13. environment dictate[ Go to top ]

    i can follow the line of argumentation that using different environments during development can help identify possible conflicting situations in producation later on.

    but the j2ee-world is complex enough as it is - ever tried migrating applications from, say WebLogic to WebSphere?

    and of course, i too have my favorite editor, ide, os, ... but think about wether a carpenter on a construction site would argue that using a hammer to hit nails does not make him altogether too happy, so he would like to resort to using screws. see you in the unemployment line
  14. environment dictate[ Go to top ]

    and of course, i too have my favorite editor, ide, os, ... but think about wether a carpenter on a construction site would argue that using a hammer to hit nails does not make him altogether too happy, so he would like to resort to using screws. see you in the unemployment line

    IDE vs IDE is more like Hammer vs Hammer.

    Hammer vs ScrewDriver is more like Java vs .Net.
  15. environment dictate[ Go to top ]

    good point - still, i don't think we're talking hammer vs hammer in J2EE IDE's... too many dependencies and such. quoting freely from an IBM Redbook regarding EJB development using WSAD:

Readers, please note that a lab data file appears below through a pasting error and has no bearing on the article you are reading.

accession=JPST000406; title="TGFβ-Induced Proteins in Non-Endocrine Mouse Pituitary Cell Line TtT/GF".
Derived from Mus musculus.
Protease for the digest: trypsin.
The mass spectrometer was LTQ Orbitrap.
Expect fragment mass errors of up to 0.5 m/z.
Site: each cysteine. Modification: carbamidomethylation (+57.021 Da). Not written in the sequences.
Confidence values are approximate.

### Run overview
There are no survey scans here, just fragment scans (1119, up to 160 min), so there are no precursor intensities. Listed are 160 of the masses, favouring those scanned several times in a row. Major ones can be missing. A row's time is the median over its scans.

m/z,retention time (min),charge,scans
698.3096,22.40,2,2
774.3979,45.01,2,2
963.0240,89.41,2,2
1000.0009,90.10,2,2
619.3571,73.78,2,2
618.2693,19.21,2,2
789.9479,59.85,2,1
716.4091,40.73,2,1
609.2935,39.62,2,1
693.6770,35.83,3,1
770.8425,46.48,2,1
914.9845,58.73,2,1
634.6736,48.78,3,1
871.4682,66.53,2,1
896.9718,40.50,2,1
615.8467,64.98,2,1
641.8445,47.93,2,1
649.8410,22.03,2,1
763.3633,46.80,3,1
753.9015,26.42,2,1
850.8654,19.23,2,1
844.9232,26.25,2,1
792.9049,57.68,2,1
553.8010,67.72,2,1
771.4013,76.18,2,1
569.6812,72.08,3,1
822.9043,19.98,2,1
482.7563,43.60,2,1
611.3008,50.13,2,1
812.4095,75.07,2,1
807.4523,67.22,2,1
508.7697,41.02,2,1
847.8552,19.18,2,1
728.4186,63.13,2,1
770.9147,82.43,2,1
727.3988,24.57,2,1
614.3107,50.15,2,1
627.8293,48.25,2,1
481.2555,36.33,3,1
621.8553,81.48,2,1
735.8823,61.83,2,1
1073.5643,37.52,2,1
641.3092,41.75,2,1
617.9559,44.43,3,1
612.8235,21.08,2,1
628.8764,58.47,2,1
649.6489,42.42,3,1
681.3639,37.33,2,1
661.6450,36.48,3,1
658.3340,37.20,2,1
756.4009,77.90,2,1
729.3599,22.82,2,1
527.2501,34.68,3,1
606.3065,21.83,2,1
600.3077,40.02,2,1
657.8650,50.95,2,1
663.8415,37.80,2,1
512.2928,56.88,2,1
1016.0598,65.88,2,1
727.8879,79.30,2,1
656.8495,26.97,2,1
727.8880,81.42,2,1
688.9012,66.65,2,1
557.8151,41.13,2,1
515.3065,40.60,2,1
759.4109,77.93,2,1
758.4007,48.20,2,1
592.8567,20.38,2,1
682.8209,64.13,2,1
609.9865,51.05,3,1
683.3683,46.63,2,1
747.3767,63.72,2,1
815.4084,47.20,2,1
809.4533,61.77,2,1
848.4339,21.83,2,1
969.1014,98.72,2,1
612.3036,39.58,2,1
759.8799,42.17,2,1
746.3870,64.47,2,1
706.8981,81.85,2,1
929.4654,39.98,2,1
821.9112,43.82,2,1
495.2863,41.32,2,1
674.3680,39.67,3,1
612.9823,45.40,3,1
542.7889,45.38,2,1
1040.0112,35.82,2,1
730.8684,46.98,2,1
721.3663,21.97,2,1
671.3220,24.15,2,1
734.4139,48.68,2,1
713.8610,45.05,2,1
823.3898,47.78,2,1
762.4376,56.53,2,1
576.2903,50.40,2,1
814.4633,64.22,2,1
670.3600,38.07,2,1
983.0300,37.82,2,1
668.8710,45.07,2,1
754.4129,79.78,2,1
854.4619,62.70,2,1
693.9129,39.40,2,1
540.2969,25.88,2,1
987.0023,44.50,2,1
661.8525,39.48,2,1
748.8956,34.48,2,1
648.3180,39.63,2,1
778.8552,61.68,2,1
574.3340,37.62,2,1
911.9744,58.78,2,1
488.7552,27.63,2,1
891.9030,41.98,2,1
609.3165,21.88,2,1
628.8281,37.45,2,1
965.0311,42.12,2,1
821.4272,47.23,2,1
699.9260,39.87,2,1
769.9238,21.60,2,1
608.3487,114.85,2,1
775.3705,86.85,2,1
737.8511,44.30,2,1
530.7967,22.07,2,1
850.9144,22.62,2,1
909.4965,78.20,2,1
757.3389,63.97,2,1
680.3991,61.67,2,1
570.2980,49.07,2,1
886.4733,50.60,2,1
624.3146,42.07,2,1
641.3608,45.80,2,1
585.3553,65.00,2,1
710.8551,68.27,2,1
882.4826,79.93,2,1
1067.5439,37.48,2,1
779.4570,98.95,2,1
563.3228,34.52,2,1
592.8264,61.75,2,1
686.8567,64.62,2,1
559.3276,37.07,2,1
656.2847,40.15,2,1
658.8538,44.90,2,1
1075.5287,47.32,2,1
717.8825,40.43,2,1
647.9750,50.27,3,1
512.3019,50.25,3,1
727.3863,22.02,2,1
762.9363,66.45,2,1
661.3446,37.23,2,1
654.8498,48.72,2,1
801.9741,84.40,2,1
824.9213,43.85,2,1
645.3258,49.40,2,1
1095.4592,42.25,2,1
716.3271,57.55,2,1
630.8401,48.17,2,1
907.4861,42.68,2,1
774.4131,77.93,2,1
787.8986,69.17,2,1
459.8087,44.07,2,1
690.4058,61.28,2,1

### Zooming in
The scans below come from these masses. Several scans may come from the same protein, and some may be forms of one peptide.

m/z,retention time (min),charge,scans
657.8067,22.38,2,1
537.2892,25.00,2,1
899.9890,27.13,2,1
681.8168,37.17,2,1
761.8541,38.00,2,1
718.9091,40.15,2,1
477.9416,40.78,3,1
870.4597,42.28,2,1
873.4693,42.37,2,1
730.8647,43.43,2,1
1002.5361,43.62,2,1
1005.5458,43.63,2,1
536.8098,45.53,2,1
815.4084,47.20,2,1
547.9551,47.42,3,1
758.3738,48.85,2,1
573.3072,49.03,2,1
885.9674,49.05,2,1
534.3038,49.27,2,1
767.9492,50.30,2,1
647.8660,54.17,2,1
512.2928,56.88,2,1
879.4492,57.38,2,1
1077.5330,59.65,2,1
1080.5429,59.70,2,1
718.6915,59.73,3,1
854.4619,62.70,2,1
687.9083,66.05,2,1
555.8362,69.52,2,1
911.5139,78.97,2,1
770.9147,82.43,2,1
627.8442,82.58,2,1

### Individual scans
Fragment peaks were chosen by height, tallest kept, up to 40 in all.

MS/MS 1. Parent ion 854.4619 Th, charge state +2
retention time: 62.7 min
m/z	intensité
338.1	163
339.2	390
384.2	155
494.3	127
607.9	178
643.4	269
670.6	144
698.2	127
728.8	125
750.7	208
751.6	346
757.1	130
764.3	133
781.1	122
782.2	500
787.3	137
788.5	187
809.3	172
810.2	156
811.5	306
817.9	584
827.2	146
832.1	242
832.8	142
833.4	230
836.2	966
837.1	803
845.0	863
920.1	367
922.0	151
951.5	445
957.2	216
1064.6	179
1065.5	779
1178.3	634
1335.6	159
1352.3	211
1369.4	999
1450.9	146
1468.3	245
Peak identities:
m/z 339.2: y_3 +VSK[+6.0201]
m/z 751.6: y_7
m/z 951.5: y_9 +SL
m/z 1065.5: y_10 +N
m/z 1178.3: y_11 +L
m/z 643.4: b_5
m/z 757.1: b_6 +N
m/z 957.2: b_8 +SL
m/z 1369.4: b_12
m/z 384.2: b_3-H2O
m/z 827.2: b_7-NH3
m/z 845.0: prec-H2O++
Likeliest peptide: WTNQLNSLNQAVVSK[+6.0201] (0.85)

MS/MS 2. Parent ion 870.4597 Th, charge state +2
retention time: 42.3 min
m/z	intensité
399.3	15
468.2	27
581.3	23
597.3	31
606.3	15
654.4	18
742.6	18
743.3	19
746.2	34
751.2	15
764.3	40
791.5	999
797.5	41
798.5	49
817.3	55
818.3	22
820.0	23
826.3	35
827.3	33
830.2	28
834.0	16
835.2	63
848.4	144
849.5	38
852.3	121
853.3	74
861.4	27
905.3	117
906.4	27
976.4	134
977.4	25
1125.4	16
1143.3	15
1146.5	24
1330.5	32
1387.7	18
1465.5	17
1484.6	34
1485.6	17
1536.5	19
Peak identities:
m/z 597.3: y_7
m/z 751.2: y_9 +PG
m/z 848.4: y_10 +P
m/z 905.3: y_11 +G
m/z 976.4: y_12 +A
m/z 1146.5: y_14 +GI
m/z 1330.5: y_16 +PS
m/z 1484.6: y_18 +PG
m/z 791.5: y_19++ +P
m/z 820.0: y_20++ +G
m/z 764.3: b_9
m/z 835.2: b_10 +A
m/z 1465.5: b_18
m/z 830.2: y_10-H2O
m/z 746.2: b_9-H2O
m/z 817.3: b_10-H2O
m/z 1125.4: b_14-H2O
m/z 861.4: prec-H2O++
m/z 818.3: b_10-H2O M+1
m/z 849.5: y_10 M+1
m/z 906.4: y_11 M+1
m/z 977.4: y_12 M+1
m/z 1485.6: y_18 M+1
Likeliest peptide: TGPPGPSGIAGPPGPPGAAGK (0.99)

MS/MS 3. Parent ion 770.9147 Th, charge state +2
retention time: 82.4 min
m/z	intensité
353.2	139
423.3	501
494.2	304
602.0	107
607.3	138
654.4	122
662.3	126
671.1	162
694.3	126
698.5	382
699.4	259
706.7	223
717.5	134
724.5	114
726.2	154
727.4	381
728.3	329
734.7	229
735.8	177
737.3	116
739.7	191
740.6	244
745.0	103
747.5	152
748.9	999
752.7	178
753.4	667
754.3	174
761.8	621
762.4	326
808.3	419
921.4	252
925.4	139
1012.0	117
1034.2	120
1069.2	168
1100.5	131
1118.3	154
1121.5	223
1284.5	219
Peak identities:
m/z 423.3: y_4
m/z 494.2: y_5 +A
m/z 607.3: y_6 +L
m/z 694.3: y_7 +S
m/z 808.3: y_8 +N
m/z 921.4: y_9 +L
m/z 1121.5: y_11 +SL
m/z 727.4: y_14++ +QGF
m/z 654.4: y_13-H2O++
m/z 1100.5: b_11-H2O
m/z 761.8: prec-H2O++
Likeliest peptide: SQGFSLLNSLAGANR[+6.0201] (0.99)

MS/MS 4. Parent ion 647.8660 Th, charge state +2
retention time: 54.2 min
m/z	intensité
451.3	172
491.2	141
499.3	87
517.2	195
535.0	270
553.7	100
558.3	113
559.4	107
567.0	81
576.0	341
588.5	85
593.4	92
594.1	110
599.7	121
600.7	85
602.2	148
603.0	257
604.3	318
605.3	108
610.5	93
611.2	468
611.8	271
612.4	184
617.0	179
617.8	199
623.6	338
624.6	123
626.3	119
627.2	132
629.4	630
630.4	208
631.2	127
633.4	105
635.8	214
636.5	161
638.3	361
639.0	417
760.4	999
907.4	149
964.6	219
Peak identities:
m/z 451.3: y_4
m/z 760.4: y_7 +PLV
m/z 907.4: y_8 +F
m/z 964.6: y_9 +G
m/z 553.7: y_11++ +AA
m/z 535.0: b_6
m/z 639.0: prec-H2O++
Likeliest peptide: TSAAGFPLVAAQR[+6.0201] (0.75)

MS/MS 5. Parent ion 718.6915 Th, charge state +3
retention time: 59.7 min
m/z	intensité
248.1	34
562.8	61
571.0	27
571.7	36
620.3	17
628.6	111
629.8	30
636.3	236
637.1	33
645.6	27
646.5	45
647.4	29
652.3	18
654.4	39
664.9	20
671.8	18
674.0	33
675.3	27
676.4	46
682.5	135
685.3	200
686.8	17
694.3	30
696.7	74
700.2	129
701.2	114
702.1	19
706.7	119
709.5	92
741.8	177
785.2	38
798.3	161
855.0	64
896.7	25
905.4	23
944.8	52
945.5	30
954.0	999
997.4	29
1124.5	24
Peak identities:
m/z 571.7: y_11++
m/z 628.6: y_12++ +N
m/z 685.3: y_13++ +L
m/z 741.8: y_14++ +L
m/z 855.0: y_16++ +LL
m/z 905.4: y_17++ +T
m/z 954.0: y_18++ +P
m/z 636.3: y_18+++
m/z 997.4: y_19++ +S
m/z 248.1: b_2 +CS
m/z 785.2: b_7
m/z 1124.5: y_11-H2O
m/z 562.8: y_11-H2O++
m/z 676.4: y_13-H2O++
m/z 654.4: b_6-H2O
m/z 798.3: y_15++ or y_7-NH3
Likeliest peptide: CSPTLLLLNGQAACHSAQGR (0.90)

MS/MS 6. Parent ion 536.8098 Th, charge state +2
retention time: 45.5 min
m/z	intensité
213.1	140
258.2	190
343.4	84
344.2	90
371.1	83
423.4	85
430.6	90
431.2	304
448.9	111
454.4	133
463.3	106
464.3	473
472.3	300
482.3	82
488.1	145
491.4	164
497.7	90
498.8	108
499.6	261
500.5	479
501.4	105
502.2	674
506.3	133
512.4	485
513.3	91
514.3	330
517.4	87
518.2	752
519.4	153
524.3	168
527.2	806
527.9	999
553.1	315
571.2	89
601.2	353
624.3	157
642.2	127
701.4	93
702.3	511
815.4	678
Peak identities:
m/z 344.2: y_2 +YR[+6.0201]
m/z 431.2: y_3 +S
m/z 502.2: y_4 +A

"even thought it's possible for every developer to install the product to a unique path on their filesystem, a common path should be chosen in order to avoid various incompat problems"

    an they're right - i've seen the results of installing to distinct paths - a lot of running around and manually editing jdbc driver paths whenever you try a clean checkout from the source repository...

    that's what i meant - why jeopardize the entire development process because of personal preference...
  16. environment dictate[ Go to top ]

    an they're right - i've seen the results of installing to distinct paths - a lot of running around and manually editing jdbc driver paths whenever you try a clean checkout from the source repository...
    I think they are talking about just WSAD(Eclipse) installations. I've seen it many times. It is easy to do. I would say that using different IDEs would solve this problem sooner or at least force you to think about not depending on IDEs (which we shouldn't).

    At least it isn't as bad as VB. :) I've got some horror/funny (depends on how you look at it) stories about team VB development. .Net is a little better, but... .
  17. environment dictate[ Go to top ]

    IDE vs IDE is more like Hammer vs Hammer.Hammer vs ScrewDriver is more like Java vs .Net.
    fully agree, futher i believe
     ide vs ide - car vs car
     lang vs lang - car vs boat
     methodology vs methodology - car vs house
     os vs os - car vs house

    first case it's not so dangerous to take the wrong car, but in others cases, making the wrong choice seems to lead to unexpected results.
  18. Otherwise, you end up with a Zoo where code is unreadable and bugs happen in one environment and not the other.
    Do you want well tested code or not?